Reading the Tapes

The first tape contained the Infostat application source code that was already in The Walton Centre's possession. These were the data entry screens and reports that are put together in the application itself.

Being in a standard format this tape was easily read using cpio (see the man pages for more details of this utility). Used for machine independent file transfers, cpio is a standard UNIX archiving utility.

However, the tape containing the C language source code for the 4thWrite database engine, the one necessary for year 2000 compliance coding, could not be read so easily. This was not a media problem with the tape itself, as the contents could be read raw using the HP-UX dd utility, which explained in detail in Appendix C in the section on Reconfiguring Swap Space. This utility can be used to convert a file, from one format to another, while copying the file, and is also available as a GNU utility for Linux.

Two external data recovery agencies were sent copies of the HP-UX dd output file and staff at NCC's ESCROW department, ex-CHC employees also assisted, but a solution to the problem could not be found. Hex dumps of the tapes suggested that they had been created on a DEC Alpha running OSF-1 and various Internet Newsgroups were contacted. Through this medium, a kind person in the United States offered to read the dd file on his DEC Alpha, but this also failed. Eric Taylor, The Walton Centre's UNIX Guru, was assigned the case. Eric discovered from the hex dumps that the files stored were clearly not streamed. He then tried for a few weeks to work out the data structure used as he was certain it was a file system of some kind, but without any indication what file system it was, this proved to be an impossible task. At this point what was needed was a bit of luck!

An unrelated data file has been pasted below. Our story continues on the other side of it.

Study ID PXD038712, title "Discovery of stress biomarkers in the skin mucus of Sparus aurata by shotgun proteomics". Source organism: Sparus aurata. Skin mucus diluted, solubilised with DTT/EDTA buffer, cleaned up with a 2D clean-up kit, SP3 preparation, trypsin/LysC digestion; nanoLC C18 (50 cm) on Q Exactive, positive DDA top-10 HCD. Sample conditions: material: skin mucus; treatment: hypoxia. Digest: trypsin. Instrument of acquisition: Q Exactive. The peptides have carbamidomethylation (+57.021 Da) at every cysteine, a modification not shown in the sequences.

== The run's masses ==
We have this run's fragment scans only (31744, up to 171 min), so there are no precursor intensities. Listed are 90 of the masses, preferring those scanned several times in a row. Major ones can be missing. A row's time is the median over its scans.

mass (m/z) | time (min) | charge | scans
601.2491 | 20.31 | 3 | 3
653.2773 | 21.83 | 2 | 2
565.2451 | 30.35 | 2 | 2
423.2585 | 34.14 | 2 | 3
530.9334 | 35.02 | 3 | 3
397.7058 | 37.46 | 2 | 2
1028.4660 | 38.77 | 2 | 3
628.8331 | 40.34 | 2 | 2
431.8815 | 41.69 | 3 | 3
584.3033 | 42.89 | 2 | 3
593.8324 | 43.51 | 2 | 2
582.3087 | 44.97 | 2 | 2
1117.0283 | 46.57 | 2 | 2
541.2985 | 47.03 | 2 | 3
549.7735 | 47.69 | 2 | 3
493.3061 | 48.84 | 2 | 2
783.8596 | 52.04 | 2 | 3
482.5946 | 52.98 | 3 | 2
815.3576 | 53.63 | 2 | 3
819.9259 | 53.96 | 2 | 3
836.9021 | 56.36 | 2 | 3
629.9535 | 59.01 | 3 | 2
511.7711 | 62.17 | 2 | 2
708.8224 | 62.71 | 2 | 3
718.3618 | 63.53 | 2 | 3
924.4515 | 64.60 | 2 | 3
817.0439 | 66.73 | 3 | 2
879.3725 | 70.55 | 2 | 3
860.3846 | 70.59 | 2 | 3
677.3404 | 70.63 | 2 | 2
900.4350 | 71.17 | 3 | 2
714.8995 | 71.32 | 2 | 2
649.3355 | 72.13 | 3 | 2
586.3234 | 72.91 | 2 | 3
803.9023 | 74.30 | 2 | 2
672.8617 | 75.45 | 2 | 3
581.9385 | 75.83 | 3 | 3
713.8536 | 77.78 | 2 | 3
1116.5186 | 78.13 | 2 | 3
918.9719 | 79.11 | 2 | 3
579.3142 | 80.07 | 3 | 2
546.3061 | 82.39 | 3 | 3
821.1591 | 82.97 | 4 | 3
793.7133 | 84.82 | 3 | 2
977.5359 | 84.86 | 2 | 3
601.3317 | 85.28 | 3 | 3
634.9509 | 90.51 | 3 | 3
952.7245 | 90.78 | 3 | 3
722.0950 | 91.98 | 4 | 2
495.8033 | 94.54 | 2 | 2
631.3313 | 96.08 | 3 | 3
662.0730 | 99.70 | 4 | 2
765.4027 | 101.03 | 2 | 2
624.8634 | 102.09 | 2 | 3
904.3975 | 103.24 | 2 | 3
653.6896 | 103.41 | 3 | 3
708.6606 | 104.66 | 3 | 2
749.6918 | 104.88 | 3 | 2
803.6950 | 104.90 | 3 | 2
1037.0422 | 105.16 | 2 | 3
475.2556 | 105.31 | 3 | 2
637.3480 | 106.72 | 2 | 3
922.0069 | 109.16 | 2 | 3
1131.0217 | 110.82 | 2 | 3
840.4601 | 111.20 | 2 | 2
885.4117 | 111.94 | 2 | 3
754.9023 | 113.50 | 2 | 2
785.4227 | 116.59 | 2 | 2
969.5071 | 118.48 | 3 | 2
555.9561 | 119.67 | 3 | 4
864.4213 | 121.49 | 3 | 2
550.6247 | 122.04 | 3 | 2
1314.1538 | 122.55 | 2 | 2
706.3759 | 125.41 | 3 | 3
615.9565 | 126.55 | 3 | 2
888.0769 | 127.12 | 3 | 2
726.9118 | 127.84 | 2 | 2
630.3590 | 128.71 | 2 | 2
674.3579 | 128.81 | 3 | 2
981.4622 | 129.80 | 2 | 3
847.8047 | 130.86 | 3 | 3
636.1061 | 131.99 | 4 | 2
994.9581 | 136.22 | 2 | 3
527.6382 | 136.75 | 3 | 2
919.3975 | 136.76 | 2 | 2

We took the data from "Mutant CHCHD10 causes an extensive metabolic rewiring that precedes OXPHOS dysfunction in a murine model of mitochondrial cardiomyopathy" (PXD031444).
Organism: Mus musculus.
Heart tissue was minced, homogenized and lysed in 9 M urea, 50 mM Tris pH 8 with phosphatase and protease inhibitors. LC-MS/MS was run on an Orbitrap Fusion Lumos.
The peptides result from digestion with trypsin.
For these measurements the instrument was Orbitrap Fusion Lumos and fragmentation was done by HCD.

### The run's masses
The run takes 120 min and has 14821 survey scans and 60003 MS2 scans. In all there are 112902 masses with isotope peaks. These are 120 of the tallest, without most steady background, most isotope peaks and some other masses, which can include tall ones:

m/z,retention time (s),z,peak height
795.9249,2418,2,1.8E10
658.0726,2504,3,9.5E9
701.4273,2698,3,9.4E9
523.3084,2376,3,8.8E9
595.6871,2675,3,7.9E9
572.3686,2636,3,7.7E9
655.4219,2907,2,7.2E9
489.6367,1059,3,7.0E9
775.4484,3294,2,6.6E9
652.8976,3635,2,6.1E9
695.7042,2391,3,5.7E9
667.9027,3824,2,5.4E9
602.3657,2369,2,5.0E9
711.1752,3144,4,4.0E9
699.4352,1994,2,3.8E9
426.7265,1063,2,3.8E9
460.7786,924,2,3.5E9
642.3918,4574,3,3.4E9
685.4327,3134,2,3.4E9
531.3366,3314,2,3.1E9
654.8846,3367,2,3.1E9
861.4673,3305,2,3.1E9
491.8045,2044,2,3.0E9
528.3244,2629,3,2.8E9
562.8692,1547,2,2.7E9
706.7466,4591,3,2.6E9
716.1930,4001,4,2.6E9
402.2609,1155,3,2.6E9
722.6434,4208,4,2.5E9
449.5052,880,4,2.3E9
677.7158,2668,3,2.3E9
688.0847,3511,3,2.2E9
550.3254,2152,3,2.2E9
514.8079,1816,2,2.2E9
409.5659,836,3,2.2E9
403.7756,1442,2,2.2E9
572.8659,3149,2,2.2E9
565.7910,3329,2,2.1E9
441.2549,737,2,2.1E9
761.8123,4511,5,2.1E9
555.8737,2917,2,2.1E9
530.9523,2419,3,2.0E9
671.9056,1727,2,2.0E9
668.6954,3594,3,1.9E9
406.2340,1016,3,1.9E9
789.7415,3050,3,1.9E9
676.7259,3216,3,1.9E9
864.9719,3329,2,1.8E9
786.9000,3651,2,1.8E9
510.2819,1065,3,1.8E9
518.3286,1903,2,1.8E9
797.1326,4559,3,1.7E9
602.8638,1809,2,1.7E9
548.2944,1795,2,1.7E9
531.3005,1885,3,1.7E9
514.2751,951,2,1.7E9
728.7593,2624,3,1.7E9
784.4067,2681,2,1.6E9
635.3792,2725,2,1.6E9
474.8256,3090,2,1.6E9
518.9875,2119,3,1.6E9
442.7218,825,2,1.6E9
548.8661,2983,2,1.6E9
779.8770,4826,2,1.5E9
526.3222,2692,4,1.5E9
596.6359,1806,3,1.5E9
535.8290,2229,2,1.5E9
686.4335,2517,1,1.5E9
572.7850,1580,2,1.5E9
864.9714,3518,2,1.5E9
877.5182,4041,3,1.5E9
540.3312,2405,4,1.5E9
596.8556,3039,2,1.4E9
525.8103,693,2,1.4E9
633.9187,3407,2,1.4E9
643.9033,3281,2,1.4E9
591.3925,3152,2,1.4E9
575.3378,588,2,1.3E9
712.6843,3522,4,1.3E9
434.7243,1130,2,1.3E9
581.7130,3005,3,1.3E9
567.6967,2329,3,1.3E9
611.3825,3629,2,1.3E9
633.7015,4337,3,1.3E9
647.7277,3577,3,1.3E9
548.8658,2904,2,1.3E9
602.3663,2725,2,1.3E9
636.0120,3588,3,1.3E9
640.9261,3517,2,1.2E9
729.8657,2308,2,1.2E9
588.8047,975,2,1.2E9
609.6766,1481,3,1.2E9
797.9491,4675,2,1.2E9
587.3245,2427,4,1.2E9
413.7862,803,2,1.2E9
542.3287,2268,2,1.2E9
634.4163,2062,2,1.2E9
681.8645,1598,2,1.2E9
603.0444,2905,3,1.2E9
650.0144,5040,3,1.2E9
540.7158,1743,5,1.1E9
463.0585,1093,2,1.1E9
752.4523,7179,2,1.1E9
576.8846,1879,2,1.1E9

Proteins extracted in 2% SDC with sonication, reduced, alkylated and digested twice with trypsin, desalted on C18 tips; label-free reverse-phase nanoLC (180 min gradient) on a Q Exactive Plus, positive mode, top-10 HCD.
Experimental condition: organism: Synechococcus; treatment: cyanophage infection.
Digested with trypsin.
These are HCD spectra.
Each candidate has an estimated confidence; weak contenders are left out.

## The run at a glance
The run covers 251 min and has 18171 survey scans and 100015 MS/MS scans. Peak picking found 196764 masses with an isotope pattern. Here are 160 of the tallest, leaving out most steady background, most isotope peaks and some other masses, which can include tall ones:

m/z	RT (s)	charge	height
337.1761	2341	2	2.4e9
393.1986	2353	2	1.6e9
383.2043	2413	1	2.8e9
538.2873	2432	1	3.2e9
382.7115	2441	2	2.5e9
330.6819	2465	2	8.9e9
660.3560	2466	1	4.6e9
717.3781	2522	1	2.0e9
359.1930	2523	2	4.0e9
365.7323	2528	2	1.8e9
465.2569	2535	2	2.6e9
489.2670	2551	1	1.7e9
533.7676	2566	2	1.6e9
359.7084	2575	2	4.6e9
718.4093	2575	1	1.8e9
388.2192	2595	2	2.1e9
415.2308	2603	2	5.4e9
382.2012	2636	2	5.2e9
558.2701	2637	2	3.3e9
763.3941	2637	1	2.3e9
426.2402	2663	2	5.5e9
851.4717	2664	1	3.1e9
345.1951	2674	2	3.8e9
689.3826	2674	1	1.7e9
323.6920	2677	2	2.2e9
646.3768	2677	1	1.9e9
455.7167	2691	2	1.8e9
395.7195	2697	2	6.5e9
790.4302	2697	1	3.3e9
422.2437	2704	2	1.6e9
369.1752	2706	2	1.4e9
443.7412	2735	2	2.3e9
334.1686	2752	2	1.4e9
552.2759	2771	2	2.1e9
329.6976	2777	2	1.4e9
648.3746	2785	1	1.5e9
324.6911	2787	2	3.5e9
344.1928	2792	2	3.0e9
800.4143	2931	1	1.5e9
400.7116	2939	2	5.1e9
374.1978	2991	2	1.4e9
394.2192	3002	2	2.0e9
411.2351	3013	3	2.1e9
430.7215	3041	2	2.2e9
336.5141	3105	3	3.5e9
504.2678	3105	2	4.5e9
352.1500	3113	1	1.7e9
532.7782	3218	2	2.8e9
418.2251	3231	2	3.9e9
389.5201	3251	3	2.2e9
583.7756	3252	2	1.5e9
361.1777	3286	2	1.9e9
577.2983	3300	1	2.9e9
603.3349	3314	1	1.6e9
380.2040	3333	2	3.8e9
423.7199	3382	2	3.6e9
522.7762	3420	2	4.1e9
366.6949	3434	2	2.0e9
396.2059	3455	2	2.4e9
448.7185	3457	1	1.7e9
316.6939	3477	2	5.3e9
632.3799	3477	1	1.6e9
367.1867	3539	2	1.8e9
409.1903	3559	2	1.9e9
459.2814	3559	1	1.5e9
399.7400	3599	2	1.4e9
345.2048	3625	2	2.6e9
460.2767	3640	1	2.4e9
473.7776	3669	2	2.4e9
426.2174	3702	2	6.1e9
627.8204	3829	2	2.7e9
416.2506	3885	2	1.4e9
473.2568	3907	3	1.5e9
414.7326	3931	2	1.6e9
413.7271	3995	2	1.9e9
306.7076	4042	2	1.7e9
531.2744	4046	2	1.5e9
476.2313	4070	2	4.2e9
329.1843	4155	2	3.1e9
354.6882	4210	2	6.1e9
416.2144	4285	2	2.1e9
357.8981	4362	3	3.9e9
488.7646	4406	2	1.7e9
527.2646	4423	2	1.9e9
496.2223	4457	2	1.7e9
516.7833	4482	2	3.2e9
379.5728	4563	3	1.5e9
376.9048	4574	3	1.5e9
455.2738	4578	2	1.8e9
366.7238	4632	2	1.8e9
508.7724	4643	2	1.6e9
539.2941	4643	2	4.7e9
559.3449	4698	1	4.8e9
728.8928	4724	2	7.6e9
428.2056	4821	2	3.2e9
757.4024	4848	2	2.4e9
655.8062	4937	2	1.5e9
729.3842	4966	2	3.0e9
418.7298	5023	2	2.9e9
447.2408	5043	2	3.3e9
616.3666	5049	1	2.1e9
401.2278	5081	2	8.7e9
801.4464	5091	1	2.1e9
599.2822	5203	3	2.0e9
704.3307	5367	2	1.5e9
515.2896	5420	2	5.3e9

The file was transferred to a Linux machine to see if Linux had any utilities that would provide the extra information needed to read the file. This proved to be the luck that was needed, because when the Linux file command was performed on the output from the HP-UX dd file, as this checks a file's magic-number, which contains information on what utility or application created the file. It identified the dd file as a Little Endian New File System Dump. This supported the belief that the tape was produced on a DEC Alpha. Big Endian and Little Endian systems store integers differently and this is what had been causing the problems. The HP-UX server had dump and restore utilities but these could not work with the file, as the HP9000 is a Big Endian machine. Intel-based systems such as Linux on the other hand, are Little Endian. This is a common problem with such dumps and utilities such as file and strings can be useful in discovering if this is the case.

Now the format of the tape was known (i.e. the file created by dump utility of DAC Alpha file system) all that was needed was to convert it to the correct structure. A new version of BSD derived dump and restore source code was obtained and compiled on the Linux server. Feeling sure that this utility would solve the problem it was applied to the file using the commands:

cd /hdbl Change to an unused but mounted partition.

restore -rf Restore dump from file /hdal/datadump .dd.


The restore utility needs a pristine file system to operate correctly; that is why an unused disk partition was used.

Dismay followed when this utility reported errors and could not process the dd file. What was wrong now? All the tools necessary to process the file were in place, so some part of the process was obviously feeding bad information. After a few days head-scratching, it was discovered that, by default, the HP-UX dd command was reading the tape in 2048 byte blocks but only writing the first 512 bytes to the output file, then throwing the rest away. Is it any wonder no one had got anywhere with the dd file!

Once this problem had been solved, the source code could be read using the HP server's DAT drive using dd with the appropriate output block size set, and then transferred to the Linux server using FTP, and processed using the Linux restore utility. This produced 80 MB of C language source code and configuration files. Now the real fun could begin!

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